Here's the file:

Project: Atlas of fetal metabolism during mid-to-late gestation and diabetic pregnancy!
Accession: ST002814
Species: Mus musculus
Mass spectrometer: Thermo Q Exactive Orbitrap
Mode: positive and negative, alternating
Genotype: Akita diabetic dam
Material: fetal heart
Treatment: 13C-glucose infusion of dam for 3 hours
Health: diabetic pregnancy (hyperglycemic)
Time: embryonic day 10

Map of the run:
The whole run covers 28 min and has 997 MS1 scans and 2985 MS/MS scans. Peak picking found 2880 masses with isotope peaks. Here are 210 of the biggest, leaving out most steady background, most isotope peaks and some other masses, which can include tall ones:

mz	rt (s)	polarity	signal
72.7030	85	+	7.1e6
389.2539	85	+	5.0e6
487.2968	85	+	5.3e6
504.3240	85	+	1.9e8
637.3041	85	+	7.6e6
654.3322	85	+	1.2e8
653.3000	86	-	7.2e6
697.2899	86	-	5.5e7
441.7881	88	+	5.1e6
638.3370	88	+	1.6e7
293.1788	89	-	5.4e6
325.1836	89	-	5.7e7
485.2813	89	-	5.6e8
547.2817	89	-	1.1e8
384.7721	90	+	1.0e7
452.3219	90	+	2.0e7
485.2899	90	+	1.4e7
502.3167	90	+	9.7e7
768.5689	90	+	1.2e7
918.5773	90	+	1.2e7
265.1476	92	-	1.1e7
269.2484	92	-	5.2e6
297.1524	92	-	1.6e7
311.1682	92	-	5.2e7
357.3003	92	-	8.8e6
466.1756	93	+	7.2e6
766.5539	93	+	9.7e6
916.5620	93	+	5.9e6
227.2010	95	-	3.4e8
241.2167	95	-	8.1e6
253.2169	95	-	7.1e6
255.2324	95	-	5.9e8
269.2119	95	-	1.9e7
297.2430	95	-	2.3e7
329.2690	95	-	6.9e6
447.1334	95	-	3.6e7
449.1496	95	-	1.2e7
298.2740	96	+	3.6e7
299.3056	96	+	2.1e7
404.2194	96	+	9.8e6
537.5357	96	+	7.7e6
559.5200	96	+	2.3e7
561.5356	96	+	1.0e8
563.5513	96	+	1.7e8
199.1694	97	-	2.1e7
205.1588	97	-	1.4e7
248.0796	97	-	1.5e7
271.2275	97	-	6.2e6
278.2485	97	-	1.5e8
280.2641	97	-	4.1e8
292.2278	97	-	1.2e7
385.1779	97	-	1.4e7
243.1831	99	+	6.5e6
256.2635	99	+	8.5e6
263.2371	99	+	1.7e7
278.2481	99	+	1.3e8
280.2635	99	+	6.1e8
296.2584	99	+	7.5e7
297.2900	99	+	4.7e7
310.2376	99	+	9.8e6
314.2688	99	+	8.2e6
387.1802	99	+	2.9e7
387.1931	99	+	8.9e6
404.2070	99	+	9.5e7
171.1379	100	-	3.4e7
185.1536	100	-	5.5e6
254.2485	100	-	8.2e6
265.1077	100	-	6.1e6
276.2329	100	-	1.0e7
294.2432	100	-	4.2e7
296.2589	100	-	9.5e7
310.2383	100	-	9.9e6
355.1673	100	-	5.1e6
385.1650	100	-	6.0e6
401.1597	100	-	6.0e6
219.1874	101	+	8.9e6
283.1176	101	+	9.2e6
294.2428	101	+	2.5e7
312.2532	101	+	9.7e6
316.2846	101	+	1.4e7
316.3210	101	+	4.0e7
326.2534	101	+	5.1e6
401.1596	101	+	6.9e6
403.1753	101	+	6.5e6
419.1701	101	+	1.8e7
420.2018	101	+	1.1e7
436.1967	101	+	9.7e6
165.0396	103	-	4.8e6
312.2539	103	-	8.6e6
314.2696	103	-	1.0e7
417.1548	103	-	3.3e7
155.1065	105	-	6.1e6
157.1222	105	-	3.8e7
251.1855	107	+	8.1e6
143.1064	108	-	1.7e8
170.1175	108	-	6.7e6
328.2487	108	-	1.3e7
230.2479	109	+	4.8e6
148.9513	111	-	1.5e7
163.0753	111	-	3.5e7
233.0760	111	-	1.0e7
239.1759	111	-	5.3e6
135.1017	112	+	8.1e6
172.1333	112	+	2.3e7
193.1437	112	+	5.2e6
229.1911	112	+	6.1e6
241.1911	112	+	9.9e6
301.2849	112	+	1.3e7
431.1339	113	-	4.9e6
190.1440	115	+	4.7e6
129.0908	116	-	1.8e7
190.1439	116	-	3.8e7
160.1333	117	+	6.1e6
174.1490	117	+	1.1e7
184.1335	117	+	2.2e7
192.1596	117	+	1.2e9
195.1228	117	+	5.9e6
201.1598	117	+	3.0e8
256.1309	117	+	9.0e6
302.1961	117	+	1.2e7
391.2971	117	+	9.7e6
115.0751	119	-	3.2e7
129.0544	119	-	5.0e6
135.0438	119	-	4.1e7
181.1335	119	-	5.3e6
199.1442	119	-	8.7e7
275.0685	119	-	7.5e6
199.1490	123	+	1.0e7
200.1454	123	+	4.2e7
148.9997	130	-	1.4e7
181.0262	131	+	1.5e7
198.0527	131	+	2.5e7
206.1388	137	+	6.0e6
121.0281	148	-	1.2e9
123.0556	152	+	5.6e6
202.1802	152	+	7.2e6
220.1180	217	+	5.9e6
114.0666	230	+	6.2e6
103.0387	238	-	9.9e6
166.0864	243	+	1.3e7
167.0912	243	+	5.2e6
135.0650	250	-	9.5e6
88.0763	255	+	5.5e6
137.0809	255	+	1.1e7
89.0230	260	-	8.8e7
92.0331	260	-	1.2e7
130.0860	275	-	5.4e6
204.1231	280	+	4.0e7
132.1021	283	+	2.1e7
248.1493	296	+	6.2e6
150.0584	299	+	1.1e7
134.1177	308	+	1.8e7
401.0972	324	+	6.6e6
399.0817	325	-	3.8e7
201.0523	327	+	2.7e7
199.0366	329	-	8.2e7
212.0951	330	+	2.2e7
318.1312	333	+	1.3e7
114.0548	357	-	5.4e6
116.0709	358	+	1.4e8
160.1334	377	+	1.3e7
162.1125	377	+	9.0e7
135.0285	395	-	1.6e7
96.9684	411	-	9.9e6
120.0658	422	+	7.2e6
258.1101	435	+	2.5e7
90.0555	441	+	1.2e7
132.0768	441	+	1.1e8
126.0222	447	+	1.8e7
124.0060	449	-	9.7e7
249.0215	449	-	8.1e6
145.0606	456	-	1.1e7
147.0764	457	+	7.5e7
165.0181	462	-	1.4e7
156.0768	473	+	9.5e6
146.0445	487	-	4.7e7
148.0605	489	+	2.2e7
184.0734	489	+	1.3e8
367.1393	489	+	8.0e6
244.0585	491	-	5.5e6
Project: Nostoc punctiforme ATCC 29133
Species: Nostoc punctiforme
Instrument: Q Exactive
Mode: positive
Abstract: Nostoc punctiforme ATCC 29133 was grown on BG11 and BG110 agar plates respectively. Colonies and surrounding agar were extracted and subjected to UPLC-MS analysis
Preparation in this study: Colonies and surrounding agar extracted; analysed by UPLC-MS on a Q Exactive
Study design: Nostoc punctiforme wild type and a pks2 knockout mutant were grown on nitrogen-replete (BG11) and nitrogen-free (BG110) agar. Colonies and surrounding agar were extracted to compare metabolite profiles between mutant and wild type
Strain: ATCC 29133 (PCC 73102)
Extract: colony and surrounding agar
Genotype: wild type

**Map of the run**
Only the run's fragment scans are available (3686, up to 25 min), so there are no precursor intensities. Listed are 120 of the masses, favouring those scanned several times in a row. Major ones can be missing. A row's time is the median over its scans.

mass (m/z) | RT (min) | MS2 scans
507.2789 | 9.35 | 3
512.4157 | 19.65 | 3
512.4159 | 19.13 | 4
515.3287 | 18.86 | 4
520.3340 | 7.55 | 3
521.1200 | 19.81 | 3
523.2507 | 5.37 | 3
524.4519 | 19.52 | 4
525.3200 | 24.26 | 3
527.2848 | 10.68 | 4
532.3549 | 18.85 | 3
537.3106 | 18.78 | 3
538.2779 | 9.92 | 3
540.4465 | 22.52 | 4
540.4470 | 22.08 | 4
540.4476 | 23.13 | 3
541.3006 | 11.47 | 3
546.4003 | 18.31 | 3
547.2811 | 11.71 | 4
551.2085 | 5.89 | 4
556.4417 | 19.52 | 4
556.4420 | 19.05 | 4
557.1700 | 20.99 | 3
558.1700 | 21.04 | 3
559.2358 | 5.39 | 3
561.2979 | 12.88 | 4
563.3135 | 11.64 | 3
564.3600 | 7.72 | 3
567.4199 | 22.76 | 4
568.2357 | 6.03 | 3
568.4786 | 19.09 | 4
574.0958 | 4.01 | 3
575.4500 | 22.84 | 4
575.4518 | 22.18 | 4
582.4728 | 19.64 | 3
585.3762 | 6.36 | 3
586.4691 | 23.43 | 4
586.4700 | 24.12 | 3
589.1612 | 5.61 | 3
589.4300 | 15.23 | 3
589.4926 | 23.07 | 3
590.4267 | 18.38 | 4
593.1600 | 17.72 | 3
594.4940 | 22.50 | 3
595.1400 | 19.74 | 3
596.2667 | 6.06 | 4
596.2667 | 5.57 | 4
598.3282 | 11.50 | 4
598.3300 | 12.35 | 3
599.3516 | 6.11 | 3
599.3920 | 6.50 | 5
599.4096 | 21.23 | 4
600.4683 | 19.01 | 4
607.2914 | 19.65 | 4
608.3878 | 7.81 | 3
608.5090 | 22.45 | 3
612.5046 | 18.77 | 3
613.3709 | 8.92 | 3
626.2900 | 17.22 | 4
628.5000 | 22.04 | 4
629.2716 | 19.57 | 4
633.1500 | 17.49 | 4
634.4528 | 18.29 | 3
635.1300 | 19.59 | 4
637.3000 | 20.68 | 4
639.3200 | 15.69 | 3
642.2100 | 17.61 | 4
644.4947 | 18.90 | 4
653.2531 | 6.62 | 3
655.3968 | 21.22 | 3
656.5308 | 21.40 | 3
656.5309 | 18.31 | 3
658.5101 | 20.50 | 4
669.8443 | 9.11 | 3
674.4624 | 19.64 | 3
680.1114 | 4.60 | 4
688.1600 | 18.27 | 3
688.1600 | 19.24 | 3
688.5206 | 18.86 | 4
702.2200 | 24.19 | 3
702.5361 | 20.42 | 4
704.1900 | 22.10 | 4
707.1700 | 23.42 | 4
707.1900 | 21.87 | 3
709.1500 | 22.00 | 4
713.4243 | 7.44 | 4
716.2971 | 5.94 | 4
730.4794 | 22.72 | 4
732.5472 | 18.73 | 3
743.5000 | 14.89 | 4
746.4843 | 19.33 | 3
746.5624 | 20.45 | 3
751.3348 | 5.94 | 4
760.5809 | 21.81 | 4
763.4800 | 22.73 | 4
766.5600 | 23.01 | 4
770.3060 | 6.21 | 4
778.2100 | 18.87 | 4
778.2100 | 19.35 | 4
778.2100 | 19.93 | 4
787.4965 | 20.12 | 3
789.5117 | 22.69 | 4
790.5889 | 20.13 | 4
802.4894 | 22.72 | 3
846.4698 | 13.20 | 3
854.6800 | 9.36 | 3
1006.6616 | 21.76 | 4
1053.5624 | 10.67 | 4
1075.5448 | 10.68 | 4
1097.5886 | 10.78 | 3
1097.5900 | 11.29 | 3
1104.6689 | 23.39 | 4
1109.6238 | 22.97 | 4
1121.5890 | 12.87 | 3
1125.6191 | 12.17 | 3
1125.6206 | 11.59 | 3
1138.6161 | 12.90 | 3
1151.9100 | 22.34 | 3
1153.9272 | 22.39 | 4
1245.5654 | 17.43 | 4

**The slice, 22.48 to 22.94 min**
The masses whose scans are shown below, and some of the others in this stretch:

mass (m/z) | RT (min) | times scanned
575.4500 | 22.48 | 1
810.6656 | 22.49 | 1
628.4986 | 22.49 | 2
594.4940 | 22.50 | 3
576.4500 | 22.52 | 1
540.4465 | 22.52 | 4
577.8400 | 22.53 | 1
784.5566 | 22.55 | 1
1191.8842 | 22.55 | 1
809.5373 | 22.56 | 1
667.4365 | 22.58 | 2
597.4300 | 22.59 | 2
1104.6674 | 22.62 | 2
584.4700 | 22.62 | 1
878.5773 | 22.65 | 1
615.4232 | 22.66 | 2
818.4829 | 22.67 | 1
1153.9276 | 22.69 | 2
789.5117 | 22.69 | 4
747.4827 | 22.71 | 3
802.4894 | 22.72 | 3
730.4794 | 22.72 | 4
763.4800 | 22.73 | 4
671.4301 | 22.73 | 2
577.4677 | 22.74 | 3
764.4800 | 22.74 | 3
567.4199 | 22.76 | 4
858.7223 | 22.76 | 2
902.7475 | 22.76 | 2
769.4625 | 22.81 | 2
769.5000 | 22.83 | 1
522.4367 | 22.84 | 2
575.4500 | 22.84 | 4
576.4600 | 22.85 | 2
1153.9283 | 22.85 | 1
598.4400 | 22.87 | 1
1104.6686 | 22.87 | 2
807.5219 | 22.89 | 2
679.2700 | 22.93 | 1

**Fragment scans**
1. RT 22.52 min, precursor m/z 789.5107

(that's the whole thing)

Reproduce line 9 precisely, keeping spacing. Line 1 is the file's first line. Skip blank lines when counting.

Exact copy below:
Health: diabetic pregnancy (hyperglycemic)